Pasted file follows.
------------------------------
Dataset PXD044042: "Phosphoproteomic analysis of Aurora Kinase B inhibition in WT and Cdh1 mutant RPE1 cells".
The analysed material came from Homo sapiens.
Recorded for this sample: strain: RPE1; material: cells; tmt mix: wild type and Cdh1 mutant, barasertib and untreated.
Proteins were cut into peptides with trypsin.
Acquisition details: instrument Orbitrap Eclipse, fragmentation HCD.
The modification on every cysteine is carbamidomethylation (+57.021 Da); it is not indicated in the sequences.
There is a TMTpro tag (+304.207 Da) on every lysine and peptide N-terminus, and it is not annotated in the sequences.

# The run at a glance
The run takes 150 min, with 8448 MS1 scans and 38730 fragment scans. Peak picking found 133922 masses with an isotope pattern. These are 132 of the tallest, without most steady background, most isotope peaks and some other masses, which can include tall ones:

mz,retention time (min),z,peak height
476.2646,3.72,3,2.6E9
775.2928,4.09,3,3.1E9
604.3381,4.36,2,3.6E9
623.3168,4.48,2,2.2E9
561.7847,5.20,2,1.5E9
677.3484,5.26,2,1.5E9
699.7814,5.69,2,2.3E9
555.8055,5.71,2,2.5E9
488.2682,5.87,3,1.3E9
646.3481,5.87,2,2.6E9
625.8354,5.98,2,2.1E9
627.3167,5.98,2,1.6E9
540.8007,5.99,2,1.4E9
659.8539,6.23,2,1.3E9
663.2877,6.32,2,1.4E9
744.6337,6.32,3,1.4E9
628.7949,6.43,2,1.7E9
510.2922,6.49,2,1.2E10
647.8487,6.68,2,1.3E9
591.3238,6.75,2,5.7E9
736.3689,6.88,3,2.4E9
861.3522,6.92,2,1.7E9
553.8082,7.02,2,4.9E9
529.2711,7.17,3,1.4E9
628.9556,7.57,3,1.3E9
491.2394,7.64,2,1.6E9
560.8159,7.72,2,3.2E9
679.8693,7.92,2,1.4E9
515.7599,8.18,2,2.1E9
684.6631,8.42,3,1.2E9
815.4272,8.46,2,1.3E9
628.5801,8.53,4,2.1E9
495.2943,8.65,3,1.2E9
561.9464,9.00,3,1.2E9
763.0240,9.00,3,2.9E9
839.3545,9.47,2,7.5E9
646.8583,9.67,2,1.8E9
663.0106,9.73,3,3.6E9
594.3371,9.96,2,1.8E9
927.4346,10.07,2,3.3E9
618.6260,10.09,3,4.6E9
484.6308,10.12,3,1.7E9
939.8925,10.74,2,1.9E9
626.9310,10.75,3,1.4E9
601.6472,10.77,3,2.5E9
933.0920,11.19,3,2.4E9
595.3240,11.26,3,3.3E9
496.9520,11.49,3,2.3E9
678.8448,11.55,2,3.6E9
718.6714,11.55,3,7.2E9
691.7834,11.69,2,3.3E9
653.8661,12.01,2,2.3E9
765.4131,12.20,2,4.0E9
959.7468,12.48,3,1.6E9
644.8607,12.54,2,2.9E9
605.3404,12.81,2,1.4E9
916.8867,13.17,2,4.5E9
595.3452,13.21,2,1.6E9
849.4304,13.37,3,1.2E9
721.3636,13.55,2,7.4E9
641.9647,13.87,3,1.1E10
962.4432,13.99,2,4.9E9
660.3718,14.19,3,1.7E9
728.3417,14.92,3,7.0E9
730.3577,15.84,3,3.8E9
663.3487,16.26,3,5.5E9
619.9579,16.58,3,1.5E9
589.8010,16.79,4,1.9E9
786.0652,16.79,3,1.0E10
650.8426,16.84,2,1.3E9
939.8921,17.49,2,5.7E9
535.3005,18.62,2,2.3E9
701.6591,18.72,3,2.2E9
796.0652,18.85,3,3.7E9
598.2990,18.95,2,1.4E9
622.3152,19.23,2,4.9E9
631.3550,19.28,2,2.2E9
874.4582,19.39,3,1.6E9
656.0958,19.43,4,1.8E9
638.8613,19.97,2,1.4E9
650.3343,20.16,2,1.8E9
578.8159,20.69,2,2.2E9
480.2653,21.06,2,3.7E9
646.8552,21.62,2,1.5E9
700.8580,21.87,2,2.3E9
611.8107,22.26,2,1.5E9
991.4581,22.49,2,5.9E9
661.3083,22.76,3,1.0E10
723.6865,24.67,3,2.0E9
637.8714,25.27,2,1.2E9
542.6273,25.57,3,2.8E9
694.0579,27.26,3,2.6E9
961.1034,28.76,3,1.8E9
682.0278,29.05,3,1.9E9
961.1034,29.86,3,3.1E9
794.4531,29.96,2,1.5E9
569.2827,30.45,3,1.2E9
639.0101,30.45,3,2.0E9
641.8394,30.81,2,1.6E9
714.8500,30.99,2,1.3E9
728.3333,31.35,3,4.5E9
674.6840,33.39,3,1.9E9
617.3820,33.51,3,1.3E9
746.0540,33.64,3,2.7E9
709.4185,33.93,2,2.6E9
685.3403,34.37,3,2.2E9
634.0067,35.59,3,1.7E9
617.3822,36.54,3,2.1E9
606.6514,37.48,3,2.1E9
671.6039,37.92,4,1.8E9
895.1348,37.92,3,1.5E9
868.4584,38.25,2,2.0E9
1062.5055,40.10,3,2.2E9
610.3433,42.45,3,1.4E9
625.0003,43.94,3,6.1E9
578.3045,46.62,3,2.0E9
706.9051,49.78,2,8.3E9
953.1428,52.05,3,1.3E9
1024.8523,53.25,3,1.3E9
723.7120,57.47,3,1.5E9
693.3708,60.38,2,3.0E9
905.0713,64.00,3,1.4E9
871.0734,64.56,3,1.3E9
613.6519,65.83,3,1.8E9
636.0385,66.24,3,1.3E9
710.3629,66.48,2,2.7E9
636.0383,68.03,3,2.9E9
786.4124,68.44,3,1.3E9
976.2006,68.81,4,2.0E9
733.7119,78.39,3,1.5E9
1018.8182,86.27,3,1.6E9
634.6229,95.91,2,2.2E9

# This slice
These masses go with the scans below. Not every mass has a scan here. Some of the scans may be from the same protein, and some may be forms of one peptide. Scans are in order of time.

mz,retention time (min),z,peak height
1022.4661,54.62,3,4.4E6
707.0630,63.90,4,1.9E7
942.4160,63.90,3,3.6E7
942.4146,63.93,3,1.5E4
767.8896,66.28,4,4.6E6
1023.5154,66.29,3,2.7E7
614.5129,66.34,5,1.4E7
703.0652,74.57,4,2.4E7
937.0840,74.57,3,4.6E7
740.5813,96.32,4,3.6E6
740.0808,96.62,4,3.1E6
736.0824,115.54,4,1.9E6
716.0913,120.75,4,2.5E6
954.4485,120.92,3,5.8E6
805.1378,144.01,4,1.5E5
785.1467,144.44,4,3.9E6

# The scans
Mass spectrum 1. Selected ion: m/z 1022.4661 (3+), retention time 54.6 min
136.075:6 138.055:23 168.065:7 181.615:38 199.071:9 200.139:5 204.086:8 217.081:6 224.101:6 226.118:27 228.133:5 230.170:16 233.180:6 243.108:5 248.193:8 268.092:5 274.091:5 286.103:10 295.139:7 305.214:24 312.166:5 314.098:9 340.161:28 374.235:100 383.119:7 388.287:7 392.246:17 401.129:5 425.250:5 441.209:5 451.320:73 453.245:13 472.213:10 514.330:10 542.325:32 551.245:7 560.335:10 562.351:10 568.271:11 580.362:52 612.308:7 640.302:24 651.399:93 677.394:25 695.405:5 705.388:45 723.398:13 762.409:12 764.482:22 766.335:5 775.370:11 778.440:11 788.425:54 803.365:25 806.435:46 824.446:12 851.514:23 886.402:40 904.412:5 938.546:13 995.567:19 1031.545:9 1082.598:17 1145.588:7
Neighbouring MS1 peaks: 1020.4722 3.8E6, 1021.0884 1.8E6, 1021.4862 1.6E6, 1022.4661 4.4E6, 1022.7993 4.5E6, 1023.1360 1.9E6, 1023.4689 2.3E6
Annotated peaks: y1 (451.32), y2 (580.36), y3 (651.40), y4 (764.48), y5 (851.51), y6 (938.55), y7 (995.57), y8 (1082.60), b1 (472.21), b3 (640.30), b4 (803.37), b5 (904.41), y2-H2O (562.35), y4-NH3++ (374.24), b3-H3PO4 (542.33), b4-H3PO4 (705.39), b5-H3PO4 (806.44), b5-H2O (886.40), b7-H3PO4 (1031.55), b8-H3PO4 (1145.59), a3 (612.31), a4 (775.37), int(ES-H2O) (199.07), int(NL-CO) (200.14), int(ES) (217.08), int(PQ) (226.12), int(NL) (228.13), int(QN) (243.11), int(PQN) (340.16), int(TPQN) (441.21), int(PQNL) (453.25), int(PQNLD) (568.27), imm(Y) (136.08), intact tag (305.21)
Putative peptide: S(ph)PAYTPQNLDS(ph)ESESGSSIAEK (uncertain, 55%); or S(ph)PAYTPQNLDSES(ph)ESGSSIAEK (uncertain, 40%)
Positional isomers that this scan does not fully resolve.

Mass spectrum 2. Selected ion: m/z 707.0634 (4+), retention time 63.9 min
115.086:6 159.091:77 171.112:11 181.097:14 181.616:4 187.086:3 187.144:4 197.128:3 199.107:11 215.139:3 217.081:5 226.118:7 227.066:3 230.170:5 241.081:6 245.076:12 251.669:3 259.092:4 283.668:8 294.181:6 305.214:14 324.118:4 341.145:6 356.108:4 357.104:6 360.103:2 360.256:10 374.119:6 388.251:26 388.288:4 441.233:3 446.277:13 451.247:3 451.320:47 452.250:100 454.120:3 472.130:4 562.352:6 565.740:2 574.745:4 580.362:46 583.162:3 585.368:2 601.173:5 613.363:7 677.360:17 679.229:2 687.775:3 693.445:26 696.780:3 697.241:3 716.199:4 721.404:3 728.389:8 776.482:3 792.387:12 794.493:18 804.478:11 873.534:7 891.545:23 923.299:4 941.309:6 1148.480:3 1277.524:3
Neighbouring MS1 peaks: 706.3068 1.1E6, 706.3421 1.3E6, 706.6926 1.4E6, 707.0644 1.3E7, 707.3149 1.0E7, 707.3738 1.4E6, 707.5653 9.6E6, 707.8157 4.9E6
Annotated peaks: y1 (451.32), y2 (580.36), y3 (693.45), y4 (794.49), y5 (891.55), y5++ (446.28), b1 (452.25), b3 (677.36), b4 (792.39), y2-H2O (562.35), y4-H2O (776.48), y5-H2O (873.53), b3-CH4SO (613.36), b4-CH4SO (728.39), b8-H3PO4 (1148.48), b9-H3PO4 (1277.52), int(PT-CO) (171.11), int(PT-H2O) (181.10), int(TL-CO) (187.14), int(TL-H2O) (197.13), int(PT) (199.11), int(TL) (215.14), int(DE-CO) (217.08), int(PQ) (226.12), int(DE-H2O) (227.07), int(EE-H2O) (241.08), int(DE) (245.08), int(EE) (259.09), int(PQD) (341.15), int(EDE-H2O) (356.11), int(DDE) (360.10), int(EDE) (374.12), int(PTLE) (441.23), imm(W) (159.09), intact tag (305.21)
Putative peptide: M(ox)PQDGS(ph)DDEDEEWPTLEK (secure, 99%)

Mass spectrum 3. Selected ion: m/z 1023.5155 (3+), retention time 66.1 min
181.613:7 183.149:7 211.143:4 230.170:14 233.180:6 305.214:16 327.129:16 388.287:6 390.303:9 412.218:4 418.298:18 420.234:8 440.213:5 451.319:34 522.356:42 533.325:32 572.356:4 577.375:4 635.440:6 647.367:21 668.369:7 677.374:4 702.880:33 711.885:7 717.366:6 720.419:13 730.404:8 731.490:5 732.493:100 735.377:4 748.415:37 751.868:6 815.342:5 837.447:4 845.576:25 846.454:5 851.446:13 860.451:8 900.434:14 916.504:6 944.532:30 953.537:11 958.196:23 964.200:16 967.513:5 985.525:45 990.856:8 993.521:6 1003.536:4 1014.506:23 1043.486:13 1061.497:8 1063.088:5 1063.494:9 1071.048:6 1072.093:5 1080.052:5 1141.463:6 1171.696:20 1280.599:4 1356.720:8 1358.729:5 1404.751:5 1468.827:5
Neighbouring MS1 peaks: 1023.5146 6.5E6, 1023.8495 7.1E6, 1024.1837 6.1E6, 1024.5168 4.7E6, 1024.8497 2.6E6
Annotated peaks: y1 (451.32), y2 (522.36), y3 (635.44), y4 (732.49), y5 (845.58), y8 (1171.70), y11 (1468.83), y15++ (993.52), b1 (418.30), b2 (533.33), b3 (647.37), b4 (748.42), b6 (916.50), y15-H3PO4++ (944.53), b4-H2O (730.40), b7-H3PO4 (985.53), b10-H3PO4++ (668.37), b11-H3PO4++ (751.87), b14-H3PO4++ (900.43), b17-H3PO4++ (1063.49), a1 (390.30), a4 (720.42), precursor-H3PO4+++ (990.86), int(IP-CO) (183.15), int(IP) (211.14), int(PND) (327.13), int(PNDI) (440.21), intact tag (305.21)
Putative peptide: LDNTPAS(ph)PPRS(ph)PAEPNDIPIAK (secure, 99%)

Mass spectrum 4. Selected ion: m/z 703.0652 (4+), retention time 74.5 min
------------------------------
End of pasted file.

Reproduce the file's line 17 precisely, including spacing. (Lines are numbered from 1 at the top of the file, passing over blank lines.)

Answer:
699.7814,5.69,2,2.3E9